There is an urgent need for the development of new drugs that are active against drug-resistant Mycobacterium tuberculosis strains and can shorten tuberculosis (TB) therapy. It has previously been reported that the azole class of antifungals has anti-TB activity in vitro. This study evaluated ketoconazole (KTC) for activity against M. tuberculosis. The MIC of KTC for different M. tuberculosis strains ranged from 8 to 16 u.g ml-1 under both acidic and neutral conditions, with the minimum bactericidal concentration being about twofold higher than the MIC. KTC had enhanced activity against old, non-growing bacilli in vitro when combined with pyrazinamide (PZA) and rifampicin (RIF). A single oral dose of KTC at 75 mg kg-1 led to an inhibitory serum concentration 2 h after administration. The in vivo activity of KTC was evaluated in established pulmonary TB in the murine model, compared alone and in combination with isoniazid (INH), PZA and RIF. KTC alone exhibited little effect after short-term treatment, with a borderline bacteriostatic effect on spleen colony counts but not on lung counts. KTC, when added in combination with INH, PZA and RIF, significantly improved the treatment outcome in the lungs (compared with treatment with INH, PZA and RIF). The lowest numbers of bacilli in lungs were found in mice treated with KTC, PZA and RIF. Further investigation is necessary to determine the role of KTC in the treatment of TB.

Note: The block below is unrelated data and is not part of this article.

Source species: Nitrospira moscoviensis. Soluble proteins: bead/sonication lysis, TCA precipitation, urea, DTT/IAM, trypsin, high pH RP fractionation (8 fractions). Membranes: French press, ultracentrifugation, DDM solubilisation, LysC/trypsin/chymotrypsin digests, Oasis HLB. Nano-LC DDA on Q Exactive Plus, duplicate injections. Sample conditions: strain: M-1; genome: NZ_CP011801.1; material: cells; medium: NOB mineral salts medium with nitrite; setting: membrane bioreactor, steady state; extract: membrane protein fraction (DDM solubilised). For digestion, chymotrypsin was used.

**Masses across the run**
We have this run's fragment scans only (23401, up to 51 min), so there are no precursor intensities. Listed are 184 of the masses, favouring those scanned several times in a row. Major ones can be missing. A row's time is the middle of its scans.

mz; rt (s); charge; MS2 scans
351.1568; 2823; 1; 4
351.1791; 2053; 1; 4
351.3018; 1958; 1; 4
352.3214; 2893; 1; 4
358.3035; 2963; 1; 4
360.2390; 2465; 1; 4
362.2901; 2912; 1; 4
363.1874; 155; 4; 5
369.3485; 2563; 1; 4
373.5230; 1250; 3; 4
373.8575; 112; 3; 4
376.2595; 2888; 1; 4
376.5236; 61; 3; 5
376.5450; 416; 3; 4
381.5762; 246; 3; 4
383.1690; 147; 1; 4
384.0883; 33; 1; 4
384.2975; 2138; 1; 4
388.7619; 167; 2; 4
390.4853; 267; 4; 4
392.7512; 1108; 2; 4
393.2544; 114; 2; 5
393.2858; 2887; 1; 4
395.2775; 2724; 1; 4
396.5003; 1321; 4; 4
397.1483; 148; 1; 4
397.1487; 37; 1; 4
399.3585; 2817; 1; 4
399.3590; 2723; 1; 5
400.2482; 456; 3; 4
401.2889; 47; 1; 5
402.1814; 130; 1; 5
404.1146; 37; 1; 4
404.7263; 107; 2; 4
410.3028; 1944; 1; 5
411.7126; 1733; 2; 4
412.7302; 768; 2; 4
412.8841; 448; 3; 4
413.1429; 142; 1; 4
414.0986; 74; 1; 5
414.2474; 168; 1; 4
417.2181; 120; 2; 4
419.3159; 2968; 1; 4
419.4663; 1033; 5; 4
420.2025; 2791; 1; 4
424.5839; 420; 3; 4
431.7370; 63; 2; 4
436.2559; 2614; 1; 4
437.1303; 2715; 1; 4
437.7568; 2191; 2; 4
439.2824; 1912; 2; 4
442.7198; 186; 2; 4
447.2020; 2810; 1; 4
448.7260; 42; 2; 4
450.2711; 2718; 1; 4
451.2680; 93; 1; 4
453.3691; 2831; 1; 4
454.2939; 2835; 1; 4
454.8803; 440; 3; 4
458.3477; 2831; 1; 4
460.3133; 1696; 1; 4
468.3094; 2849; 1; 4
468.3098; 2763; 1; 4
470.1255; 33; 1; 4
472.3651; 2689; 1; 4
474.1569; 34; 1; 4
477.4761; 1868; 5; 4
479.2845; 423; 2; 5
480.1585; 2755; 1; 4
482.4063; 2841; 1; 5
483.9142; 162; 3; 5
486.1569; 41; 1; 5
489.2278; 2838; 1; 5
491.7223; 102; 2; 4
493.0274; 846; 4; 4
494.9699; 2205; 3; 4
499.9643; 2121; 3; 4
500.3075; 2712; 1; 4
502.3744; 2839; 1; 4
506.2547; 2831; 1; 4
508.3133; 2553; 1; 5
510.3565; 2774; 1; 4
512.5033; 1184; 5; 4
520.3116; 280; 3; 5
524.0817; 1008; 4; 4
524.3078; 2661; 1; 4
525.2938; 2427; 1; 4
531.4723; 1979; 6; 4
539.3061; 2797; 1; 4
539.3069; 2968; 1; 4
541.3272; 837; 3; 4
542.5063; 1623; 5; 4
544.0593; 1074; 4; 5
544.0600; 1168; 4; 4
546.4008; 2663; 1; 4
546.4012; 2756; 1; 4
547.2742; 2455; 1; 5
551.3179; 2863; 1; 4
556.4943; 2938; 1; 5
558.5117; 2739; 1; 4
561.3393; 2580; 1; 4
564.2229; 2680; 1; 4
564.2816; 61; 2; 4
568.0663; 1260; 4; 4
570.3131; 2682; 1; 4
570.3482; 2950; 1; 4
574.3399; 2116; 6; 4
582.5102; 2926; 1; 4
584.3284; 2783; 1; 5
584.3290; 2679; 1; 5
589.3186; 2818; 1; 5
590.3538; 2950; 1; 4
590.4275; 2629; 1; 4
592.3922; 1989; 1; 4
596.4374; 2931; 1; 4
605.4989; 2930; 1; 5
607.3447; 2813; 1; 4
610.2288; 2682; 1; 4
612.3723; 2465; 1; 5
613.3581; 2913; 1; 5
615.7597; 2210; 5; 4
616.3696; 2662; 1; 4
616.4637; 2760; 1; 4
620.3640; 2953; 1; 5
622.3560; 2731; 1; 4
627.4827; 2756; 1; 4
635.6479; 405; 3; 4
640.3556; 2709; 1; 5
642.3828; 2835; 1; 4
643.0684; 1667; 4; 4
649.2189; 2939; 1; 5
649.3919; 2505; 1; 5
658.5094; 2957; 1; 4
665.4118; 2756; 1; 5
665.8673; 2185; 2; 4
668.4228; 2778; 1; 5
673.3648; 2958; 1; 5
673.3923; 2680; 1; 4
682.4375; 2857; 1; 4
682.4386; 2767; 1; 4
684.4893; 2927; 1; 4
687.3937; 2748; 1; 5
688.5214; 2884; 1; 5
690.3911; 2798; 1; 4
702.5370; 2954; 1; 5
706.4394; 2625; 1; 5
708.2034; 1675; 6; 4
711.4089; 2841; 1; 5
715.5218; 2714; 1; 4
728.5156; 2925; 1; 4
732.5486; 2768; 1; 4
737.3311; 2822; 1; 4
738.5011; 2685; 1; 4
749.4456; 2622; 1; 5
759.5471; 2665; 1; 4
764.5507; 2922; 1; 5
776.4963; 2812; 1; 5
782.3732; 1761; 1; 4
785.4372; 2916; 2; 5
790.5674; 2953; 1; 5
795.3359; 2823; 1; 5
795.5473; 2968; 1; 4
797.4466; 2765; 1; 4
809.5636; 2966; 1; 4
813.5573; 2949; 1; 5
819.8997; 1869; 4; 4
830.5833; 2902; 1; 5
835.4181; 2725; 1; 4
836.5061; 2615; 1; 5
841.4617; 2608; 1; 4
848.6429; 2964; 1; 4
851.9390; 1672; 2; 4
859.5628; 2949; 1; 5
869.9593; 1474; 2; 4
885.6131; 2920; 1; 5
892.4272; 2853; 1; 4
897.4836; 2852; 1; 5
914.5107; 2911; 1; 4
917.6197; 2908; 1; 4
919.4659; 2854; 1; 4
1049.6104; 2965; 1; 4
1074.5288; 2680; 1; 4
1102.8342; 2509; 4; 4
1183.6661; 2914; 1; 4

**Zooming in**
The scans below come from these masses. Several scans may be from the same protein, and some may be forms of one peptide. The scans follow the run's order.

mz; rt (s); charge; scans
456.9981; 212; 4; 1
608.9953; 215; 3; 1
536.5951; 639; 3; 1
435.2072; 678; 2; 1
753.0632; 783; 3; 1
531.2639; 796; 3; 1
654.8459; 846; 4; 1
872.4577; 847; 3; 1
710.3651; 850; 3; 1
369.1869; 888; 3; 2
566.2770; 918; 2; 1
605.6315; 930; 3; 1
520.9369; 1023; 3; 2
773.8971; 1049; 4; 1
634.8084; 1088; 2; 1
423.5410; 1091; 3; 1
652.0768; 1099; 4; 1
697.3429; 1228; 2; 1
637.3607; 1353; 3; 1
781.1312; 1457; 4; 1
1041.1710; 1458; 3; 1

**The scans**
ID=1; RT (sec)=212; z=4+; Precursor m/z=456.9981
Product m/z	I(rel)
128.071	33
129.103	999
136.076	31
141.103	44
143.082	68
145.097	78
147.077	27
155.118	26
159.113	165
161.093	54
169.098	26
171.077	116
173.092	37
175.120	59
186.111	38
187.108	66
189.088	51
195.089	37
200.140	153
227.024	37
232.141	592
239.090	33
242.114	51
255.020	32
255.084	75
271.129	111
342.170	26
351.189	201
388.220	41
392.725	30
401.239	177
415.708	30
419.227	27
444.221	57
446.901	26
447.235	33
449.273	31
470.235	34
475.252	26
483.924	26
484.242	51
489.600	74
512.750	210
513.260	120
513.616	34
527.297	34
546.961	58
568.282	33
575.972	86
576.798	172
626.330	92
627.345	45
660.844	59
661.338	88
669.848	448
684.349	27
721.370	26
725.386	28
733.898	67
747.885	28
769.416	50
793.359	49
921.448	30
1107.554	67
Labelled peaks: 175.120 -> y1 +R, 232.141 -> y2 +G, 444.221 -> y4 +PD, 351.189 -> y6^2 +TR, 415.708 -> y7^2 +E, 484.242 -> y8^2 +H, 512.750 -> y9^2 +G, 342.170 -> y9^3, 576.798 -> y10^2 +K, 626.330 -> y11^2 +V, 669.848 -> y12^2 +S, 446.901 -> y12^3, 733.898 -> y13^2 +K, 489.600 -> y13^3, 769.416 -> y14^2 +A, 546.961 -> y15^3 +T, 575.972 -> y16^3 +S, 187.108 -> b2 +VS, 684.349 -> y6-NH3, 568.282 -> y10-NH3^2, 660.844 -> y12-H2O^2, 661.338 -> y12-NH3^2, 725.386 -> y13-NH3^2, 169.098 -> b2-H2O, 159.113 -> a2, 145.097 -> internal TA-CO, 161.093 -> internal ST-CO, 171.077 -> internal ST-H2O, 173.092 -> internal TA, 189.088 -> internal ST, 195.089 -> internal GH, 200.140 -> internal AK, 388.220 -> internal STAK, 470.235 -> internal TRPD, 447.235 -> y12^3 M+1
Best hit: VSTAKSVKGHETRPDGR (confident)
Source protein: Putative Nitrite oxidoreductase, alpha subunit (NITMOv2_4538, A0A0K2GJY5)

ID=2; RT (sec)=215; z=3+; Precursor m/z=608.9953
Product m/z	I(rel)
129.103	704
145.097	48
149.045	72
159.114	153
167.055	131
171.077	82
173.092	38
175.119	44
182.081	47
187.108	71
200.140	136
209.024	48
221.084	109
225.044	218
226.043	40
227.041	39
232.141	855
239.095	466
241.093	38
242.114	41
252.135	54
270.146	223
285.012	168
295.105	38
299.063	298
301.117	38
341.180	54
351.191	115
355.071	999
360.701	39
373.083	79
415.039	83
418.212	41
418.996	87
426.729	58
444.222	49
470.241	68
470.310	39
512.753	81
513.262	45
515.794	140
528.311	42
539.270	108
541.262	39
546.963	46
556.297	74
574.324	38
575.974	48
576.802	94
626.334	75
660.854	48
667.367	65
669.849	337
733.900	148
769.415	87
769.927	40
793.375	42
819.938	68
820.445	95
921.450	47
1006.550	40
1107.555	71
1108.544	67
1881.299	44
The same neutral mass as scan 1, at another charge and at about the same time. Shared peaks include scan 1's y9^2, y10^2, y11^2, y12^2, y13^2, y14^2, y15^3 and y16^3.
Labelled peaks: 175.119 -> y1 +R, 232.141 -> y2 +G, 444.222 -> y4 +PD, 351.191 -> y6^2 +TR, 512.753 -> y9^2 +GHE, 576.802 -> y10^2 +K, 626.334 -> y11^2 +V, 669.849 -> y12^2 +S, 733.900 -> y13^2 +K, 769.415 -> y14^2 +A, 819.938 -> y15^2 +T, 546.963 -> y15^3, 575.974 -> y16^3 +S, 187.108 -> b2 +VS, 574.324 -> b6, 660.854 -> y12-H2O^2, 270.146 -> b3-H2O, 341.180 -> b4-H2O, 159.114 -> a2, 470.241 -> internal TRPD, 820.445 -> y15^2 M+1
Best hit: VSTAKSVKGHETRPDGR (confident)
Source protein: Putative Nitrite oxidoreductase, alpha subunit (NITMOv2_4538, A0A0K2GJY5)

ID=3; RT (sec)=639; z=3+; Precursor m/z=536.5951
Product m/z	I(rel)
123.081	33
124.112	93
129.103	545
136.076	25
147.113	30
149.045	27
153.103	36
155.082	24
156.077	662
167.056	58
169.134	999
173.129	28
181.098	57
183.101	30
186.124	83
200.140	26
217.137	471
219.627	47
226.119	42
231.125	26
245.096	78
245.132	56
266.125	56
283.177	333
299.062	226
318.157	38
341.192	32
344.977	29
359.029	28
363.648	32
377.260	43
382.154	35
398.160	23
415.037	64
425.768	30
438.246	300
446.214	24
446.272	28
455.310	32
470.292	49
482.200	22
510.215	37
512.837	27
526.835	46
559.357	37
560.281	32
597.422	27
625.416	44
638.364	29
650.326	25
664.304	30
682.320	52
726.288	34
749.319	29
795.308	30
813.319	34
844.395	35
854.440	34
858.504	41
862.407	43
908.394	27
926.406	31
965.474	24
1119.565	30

ASJC Scopus subject areas
- Microbiology (medical)